Chrome For Android Now Has Safe Browsing On As Standard

8 Dec 2015 | Author: | No comments yet »

Chrome For Android Now Has Safe Browsing On As Standard.

Google’s Safe Browsing technology is now enabled by default on Android to protect mobile Chrome users from accessing phishing sites and web pages that harbor malware.Launched eight years ago, the feature has protected a billion desktop users from malware, unwanted software, and social engineering sites according to Google.Safe Browsing in Chrome is not a new feature for users of the service on desktop, but in regards to the Android app safe browsing has never been available to use in full capacity until now. Until now, Safe Browsing was only available to desktop users, as well as for Chrome users on Android who turned on Google’s optional data compression service.

Google won’t force users to engage with safe browsing all of the time, they do however set safe browsing on as a standard default feature in the Android version of Chrome now, meaning it will be enabled from the get go. And that might mean only sending a brief update to stop people from unwittingly ending up at the riskiest sites known to Google, particularly phishing sites.

Today Google has announced that Chrome for Android will officially have safe browsing which can be ticked on and off from the settings menu inside of the Android Chrome app. Google is even relying on compression in order to keep data small — because Google doesn’t want to use up people’s mobile data plans unnecessarily. “We hunt badness on the Internet so that you don’t discover it the hard way, and our protection should never be an undue burden on your networking costs or your device’s battery.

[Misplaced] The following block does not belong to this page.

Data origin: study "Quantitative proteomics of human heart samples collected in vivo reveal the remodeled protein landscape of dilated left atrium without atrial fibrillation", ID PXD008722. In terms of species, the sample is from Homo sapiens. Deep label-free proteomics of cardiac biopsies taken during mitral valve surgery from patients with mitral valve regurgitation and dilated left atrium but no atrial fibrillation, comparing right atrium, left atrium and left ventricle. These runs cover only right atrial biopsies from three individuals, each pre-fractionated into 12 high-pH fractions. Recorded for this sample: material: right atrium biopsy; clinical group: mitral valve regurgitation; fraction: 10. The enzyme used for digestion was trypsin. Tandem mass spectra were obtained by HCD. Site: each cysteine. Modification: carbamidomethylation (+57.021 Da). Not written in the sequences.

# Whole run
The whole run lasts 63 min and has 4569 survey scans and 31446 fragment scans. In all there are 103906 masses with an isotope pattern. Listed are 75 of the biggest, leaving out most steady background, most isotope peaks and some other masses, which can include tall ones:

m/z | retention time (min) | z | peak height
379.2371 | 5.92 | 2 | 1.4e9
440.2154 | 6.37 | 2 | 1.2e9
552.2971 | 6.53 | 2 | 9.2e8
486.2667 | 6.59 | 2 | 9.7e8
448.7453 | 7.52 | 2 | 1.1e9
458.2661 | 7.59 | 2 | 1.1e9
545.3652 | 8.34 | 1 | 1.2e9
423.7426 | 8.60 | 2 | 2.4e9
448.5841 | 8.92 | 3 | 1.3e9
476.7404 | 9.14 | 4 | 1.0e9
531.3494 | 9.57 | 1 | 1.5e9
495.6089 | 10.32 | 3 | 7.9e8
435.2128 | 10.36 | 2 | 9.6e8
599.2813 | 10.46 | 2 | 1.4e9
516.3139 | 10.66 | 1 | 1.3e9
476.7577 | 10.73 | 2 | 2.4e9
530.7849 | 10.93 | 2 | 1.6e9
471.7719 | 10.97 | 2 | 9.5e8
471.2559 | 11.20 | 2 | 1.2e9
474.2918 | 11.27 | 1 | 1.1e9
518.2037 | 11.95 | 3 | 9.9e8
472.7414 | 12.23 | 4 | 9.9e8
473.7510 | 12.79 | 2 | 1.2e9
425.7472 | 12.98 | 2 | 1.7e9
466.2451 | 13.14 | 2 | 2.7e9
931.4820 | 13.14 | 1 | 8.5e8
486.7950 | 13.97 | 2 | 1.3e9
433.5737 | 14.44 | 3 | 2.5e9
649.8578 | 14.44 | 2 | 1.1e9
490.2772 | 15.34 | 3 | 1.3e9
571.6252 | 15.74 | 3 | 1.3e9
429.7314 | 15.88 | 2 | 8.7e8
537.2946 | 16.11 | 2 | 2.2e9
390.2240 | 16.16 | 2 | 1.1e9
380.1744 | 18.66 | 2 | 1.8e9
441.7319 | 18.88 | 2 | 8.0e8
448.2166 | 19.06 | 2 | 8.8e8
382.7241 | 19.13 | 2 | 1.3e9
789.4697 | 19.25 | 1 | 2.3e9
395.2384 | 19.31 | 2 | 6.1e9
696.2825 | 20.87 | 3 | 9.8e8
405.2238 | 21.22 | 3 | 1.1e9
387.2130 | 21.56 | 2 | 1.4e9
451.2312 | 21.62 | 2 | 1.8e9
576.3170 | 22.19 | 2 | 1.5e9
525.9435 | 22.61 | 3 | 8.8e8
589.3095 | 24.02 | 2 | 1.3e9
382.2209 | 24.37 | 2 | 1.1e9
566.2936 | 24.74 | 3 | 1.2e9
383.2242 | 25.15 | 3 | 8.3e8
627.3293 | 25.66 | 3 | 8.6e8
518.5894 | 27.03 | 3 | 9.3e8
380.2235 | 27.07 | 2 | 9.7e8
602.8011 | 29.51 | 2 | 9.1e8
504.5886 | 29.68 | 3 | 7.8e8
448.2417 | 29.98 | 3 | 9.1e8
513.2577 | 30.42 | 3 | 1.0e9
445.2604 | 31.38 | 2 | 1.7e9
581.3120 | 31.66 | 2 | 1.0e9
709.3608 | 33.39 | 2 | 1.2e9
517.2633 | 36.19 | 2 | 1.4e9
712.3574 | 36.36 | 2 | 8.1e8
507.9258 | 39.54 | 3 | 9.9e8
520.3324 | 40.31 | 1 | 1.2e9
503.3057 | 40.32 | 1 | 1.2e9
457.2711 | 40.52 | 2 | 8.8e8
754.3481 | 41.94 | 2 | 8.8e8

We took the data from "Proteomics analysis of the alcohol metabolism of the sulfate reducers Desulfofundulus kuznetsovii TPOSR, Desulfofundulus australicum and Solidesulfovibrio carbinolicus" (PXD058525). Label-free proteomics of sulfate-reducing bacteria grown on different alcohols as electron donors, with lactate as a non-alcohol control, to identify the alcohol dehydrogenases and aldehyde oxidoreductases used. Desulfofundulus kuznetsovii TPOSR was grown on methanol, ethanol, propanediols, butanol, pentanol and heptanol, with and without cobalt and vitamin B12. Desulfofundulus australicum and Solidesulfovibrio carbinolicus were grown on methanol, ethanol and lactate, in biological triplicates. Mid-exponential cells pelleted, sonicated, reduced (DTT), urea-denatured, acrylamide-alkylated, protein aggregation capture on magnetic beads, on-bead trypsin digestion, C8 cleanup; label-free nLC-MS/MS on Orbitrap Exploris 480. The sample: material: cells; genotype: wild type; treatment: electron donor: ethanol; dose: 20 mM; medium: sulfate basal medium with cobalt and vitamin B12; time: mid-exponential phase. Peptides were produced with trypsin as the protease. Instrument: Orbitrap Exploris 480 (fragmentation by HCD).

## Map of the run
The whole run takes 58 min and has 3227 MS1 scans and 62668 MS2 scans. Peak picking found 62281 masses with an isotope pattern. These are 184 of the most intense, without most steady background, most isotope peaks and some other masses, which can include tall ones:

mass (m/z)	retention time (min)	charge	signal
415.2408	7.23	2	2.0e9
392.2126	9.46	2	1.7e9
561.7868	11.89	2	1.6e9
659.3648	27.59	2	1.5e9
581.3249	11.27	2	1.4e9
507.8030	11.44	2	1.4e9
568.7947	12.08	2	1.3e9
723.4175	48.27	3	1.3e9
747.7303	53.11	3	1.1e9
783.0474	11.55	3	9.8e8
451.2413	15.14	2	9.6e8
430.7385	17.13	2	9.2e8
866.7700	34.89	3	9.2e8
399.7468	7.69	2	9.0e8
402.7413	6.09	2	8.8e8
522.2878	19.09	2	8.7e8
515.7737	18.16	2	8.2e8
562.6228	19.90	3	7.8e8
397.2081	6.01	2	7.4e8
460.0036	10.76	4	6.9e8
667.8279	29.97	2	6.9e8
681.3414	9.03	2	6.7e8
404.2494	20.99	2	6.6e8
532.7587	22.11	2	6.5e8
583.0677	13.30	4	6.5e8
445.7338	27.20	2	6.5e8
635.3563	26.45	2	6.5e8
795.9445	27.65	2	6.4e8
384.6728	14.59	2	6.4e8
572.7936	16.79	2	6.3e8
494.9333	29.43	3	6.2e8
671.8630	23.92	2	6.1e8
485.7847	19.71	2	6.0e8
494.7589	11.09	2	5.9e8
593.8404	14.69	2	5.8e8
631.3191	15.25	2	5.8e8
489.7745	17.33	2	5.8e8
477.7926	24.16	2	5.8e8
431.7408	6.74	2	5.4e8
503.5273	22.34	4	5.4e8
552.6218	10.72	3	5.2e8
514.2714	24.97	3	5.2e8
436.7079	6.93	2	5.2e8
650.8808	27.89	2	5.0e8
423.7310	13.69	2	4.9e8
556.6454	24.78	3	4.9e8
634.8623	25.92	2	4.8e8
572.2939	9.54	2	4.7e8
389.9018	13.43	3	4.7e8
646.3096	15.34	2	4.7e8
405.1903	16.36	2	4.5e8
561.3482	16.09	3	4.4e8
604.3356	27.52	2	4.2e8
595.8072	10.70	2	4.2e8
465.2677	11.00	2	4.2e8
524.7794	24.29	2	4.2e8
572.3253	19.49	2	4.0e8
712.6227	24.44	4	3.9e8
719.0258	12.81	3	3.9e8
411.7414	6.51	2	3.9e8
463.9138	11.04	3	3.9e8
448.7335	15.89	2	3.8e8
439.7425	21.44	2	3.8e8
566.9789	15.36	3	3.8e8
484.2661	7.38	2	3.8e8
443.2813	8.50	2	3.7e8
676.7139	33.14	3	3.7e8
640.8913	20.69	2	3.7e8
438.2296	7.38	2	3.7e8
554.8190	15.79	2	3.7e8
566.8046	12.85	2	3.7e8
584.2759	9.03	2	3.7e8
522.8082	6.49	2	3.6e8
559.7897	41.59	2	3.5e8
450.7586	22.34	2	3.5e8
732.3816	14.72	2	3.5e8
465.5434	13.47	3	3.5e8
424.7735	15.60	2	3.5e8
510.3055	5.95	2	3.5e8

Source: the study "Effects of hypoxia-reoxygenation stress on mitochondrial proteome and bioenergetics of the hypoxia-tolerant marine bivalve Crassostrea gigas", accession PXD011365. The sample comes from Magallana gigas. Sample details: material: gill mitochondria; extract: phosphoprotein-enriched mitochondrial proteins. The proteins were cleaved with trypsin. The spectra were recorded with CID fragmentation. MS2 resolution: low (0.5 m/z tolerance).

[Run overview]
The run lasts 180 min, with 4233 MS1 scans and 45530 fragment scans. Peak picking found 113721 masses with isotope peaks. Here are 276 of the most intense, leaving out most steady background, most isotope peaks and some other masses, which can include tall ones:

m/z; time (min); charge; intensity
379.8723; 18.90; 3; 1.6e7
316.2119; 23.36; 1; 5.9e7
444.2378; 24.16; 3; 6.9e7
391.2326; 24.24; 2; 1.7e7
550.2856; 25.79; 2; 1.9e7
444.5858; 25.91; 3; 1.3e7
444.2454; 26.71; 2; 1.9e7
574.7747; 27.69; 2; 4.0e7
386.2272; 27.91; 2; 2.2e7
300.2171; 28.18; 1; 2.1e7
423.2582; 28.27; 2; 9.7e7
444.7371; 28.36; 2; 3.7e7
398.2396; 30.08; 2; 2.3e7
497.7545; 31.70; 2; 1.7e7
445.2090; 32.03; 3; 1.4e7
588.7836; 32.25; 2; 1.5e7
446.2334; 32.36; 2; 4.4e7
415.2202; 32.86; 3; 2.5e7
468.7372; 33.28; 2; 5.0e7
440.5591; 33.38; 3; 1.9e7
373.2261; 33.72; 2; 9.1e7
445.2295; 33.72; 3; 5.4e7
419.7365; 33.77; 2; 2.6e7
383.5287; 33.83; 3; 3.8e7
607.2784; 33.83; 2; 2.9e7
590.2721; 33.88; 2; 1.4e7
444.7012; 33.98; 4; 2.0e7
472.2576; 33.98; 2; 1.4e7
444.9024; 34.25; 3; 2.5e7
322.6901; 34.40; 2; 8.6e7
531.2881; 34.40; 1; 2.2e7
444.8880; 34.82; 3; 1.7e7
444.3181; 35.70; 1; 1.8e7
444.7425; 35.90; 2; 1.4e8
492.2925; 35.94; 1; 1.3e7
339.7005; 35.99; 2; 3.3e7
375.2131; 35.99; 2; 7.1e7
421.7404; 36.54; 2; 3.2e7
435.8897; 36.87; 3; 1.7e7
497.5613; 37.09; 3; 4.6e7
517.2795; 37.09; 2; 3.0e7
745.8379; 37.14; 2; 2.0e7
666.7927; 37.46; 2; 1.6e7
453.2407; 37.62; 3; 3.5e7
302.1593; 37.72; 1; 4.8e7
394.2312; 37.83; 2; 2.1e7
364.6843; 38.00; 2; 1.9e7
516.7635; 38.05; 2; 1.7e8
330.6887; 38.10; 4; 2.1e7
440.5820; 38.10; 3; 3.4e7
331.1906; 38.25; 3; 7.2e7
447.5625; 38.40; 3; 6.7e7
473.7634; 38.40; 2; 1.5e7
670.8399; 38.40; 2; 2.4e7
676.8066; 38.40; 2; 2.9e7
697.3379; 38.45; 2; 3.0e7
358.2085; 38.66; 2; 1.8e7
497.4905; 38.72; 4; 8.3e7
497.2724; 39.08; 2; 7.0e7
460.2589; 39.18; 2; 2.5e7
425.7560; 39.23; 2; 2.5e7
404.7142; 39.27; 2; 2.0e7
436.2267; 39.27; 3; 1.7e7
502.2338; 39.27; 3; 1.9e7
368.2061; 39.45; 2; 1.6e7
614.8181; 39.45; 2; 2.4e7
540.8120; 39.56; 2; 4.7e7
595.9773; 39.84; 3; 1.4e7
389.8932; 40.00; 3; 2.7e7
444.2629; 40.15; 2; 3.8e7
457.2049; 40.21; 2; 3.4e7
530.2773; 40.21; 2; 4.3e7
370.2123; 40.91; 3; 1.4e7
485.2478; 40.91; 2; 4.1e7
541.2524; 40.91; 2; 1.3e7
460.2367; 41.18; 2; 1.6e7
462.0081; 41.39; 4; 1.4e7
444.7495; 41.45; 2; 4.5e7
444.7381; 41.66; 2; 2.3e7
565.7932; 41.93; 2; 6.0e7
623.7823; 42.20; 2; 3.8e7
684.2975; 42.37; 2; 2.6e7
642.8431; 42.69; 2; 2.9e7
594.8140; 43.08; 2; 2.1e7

This is also the first app to feature safe browsing with what sounds like more on the way, as Google notes that Chrome is the first app to utilize the safe browsing feature that is actually part of Google Play Services version 8.1. As more of the world relies on the mobile web, we want to make sure you’re as safe as can be, as efficiently as possible,” Noé Lutz, Nathan Parker, and Stephan Somogyi of Google’s Chrome and Safe Browsing teams wrote in a blog post today. Google has been pretty smart about implementing some of their Safe Browsing features, both the Google Security and Compression teams have been involved in the implementation. If Google is able to detect that a site you are about to browse is potentially malicious, they produce an alert on screen in bright red with a stop sign that makes this otherwise red flag immediately noticeable and impossible to miss. As for why it’s taken so long, Google says providing protection on a mobile device is much more hard, largely because it needs a lot of data to keep its lists accurate and up to date.

For those unfamiliar, Google Safe Browsing presents users with a red warning screen if they attempt to open a site that is deemed dangerous in some way. This should ensure that no user, experienced or otherwise, accidentally stumbles upon unsafe internet sites that are caught by Google’s browsing security measure.

The page offers a warning about the possible dangers that lie ahead, and gives users the option of going “back to safety” or proceeding to the website anyway. Google also mentions that enabling safe browsing still keeps users privacy protected like the desktop version, so those generally concerned about it needn’t worry. Because of the data concerns, Google says it will send warnings about the “riskiest sites” first, ensuring those in emerging markets and slower service regions still get the message. You may or may not have seen this alert screen before but should you ever encounter a website which Google deems unsafe, they’ll give you a pretty easy method of turning back to safety with a giant button towards the bottom of the screen.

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